The mechanisms of action of calcium implicated in the inhibition of colorectal carcinogenesis include the control of cell proliferation, differentiation, and apoptosis. Numerous input signals and intracellular pathways are responsive to calcium and the response of a cell is strictly contextual and linked to the cell type [71]. The modulation of calcium-sensing receptors with the following cascade of intracellular events and the direct role as activator/cofactor in protein kinase C activation are only two of the essential role of calcium in the cell growth and differentiation. Furthermore calcium is also involved in the transcription process through the direct influence of CREB (cAMP response element-binding protein) [72]. In particular, colonocytes respond to calcium exposure with the acquisition of a differentiated phenotype and their sensibility to calcium remain until the disruption of the calcium signaling differentiation-inducing network by the neoplastic process [73]. There is also some evidence on normal and transformed colonic cells of the direct anti-proliferative, differentiation and apoptosis-inducing action of calcium [74, 75].

Several studies suggested that calcium may have a possible chemopreventive effect on colon adenomas and CRC. A recent analysis conducted on 1.235 subjects (420 with CRC and 815 controls) investigated the dietary calcium intake and its possible interactions with calcium-sensing receptor (CASR) gene polymorphisms on colorectal cancer risk. A food frequency questionnaire and single nucleotide polymorphisms (SNPs) of CASR research were performed and in all of the polymorphisms examined a significant higher odds ratios was found in the low-calcium-intake group compared to the high-calcium-intake group [76]. In subject with a history of adenoma many randomize trial found a slightly effect of calcium. Thomas et al. [77] showed that calcium reduces colorectal cell turnover but no effect on the number, size or distribution of rectal polyps in a double-blind study carried out on 25 patients with FAP receiving supplemental calcium carbonate (1.5 g/day) or placebo tablets for 6 months. Another study, performed on patients that received calcium gluconolactate and carbonate (2 g elemental calcium daily) or placebo for 3 years, showed a modest but not significant reduction in the risk of adenoma recurrence (OR 0.66 95% CI 0.38-1.17) [78] On the contrary, a trial performed on 930 subject receiving 1.2 g of elementary calcium daily for 4 years, showed that the calcium group, compared with the placebo one, had a lower risk to have at least one adenoma (OR 0.81; 95% CI 0.67-0.99) and also in the average number of adenomas (OR 0.76; 95% CI 0.60 to 0.96) [79]. In a prospective intervention study, 116 polyp-bearing patients received 1.6 g/day of calcium combined with some antioxidants (beta-carotene, vitamin E, vitamin C, selenium) were followed for 3 years. At 3 years no differences were found on polyp growth between the intervention and the placebo group. However a significant reduction in the number of new adenomas was found, suggesting a possible protective role of calcium in the formation of new adenomas [80]. A most recent study assessing the predictive value of CRC risk factors for the detection of advanced colorectal adenoma on 1236 randomly selected subject, confirmed that calcium intake could have a small protective effect (OR 0.99 per mg; 95% CI 0.99-1.00) [81].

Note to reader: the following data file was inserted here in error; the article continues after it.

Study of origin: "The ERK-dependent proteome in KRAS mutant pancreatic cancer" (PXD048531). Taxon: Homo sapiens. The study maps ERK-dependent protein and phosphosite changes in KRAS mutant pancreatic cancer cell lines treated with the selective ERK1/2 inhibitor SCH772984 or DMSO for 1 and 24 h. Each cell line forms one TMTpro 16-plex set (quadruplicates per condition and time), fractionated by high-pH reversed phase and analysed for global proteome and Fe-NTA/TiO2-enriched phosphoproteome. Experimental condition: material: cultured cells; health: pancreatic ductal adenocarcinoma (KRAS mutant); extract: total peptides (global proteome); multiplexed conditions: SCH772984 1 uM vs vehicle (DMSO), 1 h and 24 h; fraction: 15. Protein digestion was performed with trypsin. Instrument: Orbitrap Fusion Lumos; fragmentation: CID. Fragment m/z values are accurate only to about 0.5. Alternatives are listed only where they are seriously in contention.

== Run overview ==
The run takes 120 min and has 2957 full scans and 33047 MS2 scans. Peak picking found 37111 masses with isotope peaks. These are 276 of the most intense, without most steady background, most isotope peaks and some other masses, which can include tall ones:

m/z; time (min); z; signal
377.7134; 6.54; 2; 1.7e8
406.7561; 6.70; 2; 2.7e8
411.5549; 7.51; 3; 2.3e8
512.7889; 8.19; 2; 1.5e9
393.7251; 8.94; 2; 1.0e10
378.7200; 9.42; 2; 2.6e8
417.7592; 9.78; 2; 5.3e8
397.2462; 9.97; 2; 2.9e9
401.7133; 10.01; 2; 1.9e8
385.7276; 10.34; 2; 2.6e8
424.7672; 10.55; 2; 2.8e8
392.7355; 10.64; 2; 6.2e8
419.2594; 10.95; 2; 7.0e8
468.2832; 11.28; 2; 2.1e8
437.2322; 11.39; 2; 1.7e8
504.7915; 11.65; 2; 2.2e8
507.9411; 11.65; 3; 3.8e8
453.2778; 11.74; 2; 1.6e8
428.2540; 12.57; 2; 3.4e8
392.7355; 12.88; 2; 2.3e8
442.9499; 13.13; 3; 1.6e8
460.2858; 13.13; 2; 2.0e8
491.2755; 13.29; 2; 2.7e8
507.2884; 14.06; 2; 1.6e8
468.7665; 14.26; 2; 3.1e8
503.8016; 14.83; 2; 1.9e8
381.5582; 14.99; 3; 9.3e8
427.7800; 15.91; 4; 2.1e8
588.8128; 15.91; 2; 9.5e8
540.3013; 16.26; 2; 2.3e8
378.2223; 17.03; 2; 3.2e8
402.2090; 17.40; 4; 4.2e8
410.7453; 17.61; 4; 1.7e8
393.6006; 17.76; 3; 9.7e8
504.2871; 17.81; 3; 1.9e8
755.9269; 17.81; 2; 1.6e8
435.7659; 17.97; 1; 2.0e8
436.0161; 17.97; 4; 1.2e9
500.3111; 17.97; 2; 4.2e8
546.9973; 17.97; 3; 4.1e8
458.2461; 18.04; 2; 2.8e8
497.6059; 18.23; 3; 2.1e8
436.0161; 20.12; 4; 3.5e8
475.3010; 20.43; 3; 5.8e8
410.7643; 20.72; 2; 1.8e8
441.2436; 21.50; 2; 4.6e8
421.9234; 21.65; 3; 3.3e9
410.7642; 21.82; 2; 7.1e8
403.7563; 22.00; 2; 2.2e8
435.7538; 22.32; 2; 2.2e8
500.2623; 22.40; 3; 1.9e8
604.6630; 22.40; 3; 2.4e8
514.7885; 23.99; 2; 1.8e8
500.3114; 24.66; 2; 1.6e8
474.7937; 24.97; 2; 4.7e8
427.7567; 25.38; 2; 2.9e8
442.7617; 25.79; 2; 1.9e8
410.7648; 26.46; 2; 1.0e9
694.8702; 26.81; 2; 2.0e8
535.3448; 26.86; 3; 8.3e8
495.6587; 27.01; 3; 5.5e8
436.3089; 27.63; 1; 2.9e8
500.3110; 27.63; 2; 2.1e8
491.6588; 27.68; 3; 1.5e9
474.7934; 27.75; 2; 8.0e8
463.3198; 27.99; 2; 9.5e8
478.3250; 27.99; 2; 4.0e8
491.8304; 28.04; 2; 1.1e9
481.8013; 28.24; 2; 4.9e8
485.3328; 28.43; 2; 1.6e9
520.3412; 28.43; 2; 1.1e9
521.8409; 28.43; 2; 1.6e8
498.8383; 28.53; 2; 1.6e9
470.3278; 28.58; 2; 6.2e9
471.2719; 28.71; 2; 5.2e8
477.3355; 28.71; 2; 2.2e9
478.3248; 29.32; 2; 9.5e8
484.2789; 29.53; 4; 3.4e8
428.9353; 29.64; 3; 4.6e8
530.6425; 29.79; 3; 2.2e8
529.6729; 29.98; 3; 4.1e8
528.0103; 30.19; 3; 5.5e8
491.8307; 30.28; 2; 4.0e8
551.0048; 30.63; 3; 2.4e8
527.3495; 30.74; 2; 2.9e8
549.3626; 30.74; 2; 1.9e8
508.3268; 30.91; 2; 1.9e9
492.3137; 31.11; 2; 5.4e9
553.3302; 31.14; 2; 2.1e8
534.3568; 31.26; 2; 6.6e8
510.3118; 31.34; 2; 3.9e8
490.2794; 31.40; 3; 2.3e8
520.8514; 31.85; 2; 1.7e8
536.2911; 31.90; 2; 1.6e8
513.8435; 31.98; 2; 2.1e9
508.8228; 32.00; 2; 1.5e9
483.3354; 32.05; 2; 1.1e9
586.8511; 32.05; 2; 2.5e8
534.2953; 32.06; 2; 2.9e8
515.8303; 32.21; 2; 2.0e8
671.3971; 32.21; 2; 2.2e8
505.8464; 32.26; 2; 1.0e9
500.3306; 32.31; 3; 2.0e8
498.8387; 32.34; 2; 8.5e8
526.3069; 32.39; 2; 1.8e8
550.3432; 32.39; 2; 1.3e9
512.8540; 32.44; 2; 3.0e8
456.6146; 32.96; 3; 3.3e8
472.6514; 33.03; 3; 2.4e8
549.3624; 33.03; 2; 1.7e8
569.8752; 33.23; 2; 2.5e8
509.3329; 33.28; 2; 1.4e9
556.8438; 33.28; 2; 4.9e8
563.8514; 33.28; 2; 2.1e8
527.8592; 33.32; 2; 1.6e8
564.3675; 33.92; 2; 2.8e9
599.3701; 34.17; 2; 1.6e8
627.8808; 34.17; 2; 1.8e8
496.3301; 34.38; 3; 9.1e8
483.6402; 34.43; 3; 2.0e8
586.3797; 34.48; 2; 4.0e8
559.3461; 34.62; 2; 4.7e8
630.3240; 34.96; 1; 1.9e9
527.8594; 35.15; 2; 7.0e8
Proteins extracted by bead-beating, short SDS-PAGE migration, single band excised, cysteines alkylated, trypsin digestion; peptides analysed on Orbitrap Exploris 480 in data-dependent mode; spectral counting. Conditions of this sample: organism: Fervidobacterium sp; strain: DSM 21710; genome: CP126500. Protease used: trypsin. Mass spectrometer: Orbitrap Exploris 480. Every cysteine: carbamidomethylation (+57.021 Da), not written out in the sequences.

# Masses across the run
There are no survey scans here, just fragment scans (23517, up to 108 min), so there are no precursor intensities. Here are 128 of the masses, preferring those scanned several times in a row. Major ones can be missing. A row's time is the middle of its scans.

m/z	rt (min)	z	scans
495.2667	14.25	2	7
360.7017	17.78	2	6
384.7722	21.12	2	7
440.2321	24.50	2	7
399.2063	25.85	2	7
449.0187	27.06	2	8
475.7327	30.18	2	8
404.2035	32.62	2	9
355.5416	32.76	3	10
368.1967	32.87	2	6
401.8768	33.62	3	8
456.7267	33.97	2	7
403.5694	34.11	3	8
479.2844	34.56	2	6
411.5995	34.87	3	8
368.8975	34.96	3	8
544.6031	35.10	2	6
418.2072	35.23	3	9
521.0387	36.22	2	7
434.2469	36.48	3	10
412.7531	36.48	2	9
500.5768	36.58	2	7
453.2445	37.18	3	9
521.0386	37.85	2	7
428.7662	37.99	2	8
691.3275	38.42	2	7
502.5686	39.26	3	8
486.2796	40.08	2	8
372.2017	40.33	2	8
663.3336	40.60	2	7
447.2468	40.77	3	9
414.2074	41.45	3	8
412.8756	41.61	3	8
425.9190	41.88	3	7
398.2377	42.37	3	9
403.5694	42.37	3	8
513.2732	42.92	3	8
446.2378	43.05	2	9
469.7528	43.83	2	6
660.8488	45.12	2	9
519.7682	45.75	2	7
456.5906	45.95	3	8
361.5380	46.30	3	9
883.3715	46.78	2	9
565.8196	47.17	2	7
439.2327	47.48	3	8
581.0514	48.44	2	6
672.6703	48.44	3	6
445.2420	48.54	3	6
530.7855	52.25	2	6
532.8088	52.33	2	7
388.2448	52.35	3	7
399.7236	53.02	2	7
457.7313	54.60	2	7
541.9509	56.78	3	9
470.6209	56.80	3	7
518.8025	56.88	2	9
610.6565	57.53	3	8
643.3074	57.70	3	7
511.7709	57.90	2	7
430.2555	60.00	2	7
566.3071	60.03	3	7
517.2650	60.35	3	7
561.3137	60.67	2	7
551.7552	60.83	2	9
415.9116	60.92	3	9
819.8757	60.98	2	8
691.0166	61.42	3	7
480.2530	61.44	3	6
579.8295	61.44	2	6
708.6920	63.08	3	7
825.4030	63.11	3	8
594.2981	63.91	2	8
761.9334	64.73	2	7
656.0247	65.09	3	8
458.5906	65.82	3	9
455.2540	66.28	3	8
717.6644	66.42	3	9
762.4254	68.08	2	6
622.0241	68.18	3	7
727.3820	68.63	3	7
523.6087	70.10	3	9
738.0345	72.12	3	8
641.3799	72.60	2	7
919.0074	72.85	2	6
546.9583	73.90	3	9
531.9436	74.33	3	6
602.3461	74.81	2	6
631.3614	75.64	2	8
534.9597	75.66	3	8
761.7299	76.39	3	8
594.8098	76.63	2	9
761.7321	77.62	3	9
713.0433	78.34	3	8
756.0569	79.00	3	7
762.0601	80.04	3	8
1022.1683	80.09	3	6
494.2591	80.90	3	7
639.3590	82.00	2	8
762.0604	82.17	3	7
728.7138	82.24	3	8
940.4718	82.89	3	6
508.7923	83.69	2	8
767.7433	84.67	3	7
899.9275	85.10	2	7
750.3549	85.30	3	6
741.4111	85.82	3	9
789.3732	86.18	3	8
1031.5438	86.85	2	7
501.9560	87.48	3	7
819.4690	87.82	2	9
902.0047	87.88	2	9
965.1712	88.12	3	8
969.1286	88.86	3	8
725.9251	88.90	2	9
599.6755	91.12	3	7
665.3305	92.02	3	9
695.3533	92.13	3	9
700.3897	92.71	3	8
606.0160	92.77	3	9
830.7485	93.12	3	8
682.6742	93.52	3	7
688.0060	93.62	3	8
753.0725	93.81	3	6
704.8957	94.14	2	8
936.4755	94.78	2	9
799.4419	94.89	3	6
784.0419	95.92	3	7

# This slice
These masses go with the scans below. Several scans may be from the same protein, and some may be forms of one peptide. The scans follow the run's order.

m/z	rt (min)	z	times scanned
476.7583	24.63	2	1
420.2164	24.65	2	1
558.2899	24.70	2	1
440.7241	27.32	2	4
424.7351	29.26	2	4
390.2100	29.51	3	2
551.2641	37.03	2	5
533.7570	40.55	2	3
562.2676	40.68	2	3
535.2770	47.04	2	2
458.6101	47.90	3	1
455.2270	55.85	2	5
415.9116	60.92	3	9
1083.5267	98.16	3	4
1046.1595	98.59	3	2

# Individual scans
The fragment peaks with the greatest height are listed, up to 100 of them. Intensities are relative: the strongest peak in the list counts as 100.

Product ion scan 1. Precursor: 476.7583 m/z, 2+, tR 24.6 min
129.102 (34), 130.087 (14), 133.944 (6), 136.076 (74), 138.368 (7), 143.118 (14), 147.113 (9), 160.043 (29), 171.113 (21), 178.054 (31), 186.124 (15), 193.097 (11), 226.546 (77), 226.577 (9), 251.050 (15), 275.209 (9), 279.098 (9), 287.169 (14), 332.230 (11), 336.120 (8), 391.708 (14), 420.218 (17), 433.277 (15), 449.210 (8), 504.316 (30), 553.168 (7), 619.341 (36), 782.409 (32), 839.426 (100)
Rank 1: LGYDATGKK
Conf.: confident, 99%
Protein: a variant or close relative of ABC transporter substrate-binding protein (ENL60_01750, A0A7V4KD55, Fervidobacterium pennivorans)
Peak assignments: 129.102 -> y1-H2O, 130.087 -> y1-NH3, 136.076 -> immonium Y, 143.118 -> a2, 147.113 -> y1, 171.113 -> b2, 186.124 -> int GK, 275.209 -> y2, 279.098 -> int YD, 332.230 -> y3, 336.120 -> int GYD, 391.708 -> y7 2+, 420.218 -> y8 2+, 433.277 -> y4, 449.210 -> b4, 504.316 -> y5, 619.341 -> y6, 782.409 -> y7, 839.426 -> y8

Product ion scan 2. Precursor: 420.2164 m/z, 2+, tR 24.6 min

Regarding the CRC, a published meta-analysis on sixteen trials investigated the effect of calcium supplements without co-administered vitamin D on cancer risk finding that calcium did not alter the risk of colorectal cancer (RR 1.38; 95% CI 0.89-2.15) [82]. Conversely, another study on 85,903 men and 105,108 women examined the associations of intakes of calcium and vitamin D with CRC risk reporting an inverse association with CRC both for calcium intake [men (RR 0.70; 95% CI 0.52-0.93; p for trend <0.05); woman (RR 0.64; 95% CI 0.50-0.83; p for trend <0.05)] and dairy products [men (RR 0.77; 95% CI 0.59-1.01; p for trend <0.05); women (RR 0.66; 95% CI 0.49- 0.89; p for trend <0.05) [83]. As the previous study, other authors investigated the associations between the consumption of dairy foods and calcium with cancer risk. One of these studies conducted on 36,965 men and 16,605 women cancer cases failed in found a linear association between calcium intake and cancer [84]. However dairy food and calcium intakes were significantly associated with digestive system cancer (RR 0.84; 95% CI 0.77-0.92 in men, and RR 0.77; 95% CI 0.69-0.91 in women) and particularly with CRC both in men and women. Cho et al. [85] analyzed a pool of 10 cohort studies included 534,536 individuals, among whom 4,992 incident cases of colorectal cancer. Compared with the lowest intake category of milk, dietary calcium and total calcium the RR for the highest category were 0.85 (95% CI 0.78-0.94; p for trend <0.05), 0.86 (95% CI 0.78-0.95; p for trend <0.05) and 0.78 (95% CI 0.69- 0.88; p for trend <0.001), respectively. These results are also confirmed by a meta-analysis conducted to evaluate the relationship between the consumption of dairy products, calcium, vitamin D and the inhibition of the development of CRC [86]. Data from 60 epidemiological studies enrolling 26.335 CRC cases were analyzed. High milk and dairy product intake RR on colon cancer risk were, respectively, 0.78 (95% CI 0.67-0.92) and 0.84 (95% CI 0.75-0.95). Furthermore a high calcium intake was found to reduce CRC risk.